First light for the European Southern Observatory’s Extremely Large Telescope is scheduled for 2028. The telescope’s main mirror consists of nearly 800 segments and has a diameter of 39 meters (128 feet). Located in Chile’s Atacama Desert, it will be the largest optical telescope in the world. The ELT will be able to directly image exoplanets and characterize the atmospheres of Earthlike planets in their stars’ habitable zones.

In a study published in The Astronomical Journal, researchers simulated the ability of the ELT to detect oxygen, carbon dioxide, methane, and water on 10 known rocky exoplanets. They found that the ELT and its instruments could indeed detect these potential signs of life.

The Giant Magellan Telescope, also located in the Atacama Desert, is scheduled to begin operations in the early 2030s. The GMT has a seven- segment mirror that measures 25 meters (82 feet) across. The telescope’s Large Earth Finder instrument will measure the mass of Earthlike planets and search for biosignatures in their atmosphere.

The Thirty Meter Telescope would have, as its name implies, a mirror 30 meters (98 feet) wide. The TMT would be able to directly detect and characterize exoplanets. Construction of the telescope on the summit of Mauna Kea in Hawaii was suspended following objections from native Hawaiians, who consider the land sacred. It is currently unclear whether a compromise can be made or if the telescope will move to an alternate location.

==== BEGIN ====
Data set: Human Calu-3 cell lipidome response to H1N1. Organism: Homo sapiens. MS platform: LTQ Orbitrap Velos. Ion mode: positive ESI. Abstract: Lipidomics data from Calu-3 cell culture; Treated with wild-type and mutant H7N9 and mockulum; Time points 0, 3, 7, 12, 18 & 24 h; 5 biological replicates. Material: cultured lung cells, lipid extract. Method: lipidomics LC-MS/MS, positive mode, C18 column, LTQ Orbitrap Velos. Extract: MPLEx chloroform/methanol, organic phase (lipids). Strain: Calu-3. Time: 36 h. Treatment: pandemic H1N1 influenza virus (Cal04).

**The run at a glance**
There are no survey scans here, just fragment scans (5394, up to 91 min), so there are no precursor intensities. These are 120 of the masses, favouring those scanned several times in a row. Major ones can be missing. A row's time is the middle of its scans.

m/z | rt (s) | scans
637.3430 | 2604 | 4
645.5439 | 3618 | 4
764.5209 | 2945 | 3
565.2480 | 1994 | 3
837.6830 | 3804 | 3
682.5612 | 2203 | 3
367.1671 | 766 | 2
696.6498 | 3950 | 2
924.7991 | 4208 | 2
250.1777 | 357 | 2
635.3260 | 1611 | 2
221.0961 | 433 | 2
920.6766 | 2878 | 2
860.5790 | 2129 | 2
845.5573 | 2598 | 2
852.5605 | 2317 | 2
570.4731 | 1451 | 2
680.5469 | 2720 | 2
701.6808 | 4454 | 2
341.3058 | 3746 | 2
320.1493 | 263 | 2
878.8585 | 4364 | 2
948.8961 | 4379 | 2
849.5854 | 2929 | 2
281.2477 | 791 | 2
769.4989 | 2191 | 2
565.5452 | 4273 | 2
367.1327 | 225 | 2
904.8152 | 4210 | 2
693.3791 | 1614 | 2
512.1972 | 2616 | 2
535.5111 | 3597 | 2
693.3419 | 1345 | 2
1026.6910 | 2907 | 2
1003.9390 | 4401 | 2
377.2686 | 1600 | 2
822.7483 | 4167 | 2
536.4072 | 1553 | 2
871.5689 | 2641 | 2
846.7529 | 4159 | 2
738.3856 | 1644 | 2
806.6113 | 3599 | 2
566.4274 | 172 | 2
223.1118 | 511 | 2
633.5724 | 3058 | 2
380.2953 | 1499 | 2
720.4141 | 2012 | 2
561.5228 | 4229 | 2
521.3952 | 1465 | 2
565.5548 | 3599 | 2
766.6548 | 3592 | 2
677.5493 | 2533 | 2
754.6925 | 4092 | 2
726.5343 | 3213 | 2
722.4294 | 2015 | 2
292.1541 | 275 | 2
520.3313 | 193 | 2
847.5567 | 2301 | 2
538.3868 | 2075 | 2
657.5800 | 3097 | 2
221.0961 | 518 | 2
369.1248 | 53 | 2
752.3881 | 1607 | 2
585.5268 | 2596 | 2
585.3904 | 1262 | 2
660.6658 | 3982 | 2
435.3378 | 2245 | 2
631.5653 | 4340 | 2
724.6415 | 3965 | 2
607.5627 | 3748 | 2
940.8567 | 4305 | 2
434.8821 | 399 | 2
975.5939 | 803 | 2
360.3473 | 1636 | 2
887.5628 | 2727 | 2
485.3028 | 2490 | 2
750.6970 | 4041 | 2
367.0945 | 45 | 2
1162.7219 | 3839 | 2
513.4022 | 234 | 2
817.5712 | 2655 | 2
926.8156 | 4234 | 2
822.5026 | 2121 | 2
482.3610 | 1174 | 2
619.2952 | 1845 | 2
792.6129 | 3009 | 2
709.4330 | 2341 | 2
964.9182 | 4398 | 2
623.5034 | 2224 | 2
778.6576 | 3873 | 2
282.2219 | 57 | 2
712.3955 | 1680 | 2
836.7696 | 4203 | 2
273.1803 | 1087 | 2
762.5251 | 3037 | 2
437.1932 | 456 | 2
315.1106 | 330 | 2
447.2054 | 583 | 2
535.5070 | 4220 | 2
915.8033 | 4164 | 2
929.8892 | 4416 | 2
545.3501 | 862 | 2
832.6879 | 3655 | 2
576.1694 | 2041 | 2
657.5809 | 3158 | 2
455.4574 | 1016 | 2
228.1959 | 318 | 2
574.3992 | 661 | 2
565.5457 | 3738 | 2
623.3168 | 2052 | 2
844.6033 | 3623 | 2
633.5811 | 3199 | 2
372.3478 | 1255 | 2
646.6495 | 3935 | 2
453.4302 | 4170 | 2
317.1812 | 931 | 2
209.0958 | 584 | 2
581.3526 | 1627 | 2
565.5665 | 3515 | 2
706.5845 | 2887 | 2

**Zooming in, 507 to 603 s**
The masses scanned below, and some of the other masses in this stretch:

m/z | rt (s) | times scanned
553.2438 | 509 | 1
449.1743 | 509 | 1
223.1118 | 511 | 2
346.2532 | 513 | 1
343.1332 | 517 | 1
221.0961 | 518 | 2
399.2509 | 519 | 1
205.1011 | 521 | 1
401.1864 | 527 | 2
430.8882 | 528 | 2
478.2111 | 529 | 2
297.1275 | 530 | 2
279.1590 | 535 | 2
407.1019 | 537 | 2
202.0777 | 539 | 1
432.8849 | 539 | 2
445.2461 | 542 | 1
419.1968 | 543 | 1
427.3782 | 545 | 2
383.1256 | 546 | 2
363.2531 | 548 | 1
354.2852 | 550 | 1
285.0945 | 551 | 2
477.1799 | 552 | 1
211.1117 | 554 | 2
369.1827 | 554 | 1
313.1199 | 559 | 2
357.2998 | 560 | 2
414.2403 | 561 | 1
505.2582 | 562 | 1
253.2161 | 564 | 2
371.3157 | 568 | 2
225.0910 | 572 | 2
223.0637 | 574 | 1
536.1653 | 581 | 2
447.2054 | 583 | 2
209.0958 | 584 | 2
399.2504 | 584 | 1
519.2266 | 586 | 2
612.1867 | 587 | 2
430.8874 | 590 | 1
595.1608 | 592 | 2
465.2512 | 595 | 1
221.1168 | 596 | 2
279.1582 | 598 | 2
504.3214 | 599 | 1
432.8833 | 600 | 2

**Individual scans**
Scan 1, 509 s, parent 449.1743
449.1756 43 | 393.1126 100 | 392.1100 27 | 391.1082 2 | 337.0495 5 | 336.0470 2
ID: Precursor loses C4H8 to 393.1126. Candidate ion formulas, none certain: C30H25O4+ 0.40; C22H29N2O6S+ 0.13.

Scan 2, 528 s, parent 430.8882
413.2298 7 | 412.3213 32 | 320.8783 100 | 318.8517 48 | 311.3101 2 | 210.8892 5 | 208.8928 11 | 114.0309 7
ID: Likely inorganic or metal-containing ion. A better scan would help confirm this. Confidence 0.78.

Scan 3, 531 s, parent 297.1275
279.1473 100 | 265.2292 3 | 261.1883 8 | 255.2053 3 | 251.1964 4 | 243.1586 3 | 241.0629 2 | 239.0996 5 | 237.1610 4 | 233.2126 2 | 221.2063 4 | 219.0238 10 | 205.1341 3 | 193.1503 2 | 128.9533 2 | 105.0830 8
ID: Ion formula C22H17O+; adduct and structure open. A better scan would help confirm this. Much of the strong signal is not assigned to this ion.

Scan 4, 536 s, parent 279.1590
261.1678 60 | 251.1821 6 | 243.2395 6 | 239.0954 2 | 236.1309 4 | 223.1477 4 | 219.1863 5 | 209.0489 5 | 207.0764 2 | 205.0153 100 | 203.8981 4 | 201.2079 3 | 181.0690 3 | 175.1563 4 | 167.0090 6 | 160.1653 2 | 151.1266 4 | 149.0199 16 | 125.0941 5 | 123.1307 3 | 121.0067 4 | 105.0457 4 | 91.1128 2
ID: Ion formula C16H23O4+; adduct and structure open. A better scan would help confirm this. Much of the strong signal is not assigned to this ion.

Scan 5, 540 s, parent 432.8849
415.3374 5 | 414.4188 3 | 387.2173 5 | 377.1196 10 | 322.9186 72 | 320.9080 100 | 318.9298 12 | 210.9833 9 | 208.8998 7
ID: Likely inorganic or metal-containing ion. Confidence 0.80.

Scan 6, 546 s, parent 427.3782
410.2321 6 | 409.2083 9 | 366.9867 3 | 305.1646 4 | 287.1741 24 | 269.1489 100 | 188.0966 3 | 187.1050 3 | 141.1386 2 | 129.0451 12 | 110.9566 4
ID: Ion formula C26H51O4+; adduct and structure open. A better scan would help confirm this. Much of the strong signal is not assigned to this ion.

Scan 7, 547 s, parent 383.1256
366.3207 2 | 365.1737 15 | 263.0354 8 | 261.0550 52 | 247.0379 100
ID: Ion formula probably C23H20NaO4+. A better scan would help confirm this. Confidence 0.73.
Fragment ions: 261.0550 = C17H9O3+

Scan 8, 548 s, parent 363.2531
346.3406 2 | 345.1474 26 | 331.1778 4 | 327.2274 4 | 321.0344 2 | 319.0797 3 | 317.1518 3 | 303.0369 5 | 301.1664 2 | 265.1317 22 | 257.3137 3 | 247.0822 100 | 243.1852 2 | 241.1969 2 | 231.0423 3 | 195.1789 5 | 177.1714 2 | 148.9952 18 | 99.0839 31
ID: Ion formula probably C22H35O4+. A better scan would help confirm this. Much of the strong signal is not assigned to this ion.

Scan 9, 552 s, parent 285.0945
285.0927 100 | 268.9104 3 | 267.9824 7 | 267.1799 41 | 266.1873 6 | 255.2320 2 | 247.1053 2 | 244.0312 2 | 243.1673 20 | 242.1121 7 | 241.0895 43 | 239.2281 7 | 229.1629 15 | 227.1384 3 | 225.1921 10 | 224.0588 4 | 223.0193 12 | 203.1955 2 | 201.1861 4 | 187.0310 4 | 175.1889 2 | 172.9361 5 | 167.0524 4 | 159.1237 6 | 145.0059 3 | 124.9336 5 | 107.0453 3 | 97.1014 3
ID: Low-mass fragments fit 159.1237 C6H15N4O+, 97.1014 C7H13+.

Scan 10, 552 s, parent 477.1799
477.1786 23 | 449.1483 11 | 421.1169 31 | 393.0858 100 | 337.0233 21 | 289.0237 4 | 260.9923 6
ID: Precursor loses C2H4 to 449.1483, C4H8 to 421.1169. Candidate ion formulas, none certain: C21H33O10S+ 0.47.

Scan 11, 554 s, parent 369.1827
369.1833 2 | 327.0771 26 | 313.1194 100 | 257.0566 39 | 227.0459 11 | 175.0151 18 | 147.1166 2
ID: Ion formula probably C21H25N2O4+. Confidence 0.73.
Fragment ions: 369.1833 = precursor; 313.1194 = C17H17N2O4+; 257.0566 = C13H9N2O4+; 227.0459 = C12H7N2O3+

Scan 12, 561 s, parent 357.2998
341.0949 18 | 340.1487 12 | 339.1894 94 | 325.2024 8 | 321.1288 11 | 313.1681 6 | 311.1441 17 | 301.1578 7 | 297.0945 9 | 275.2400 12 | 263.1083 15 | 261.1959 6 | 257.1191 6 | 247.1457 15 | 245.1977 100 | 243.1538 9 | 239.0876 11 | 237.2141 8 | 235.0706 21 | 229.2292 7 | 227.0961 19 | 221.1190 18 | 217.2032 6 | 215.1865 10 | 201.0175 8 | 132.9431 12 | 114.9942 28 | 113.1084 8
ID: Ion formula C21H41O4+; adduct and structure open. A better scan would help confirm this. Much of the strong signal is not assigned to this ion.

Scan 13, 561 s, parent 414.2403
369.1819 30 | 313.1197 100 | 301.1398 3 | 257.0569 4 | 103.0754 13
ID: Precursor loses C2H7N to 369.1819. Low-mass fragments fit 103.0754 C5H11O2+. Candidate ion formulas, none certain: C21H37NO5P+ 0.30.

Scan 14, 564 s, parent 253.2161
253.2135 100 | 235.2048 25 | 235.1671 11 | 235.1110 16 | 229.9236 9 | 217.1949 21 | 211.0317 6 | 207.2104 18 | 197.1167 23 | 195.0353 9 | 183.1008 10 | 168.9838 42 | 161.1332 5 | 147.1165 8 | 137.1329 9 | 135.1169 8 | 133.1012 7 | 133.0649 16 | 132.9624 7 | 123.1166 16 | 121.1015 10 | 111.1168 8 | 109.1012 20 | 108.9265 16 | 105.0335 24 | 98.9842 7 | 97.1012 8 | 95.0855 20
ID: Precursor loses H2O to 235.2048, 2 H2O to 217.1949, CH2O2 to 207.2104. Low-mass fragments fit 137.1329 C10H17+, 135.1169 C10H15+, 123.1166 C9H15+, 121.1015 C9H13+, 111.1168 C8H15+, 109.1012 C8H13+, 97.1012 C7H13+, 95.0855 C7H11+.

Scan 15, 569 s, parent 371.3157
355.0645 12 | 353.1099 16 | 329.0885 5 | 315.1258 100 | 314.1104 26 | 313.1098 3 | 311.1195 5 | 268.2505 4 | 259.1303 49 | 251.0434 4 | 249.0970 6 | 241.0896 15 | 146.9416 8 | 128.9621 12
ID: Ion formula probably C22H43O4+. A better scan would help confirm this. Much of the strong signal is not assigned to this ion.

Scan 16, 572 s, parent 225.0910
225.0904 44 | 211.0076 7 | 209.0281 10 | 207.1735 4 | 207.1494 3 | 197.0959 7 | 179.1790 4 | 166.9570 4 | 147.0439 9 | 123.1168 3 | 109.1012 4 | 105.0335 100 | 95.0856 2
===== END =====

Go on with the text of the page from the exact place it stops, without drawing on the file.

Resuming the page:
The Extremely Large Telescope (ELT)
The Extremely Large Telescope (ELT) This 2020 artist’s concept of the Extremely Large Telescope (ELT) shows the observatory perched atop Cerro Armazones in Chile at an altitude of about 3,046 meters (9,993 feet). Scheduled to come online in 2028, the ELT will have a mirror 39 meters (128 feet) wide, making it the largest optical telescope in the world.Image: ESO

Observing habitable worlds

In addition to the new ground-based observatories coming online, a new fleet of space-based exoplanet explorers is scheduled to launch over the next few years.

First up is Plato, which stands for PLAnetary Transits and Oscillations of stars. Scheduled to launch in 2026, the European Space Agency mission will measure the size of rocky exoplanets in the habitable zone of Sunlike stars.

Next is NASA’s Roman Space Telescope, scheduled to launch in 2027. The RST will search for exoplanets using the microlensing technique, which relies on the gravity fields of stars and galaxies to bend and magnify the light of objects behind them. The RST will also test a coronagraph to block the light of stars and directly image exoplanets.

In 2029, ESA plans to launch Ariel, the Atmospheric Remote-sensing Infrared Exoplanet Large-survey mission. Ariel will study the atmospheres of about a thousand exoplanets, including gas giants and rocky worlds.

China also hopes to get in on the space-based exoplanet game around the end of the decade with a set of formation-flying telescopes called Miyin. The mission would directly image and characterize exoplanets in our galactic neighborhood.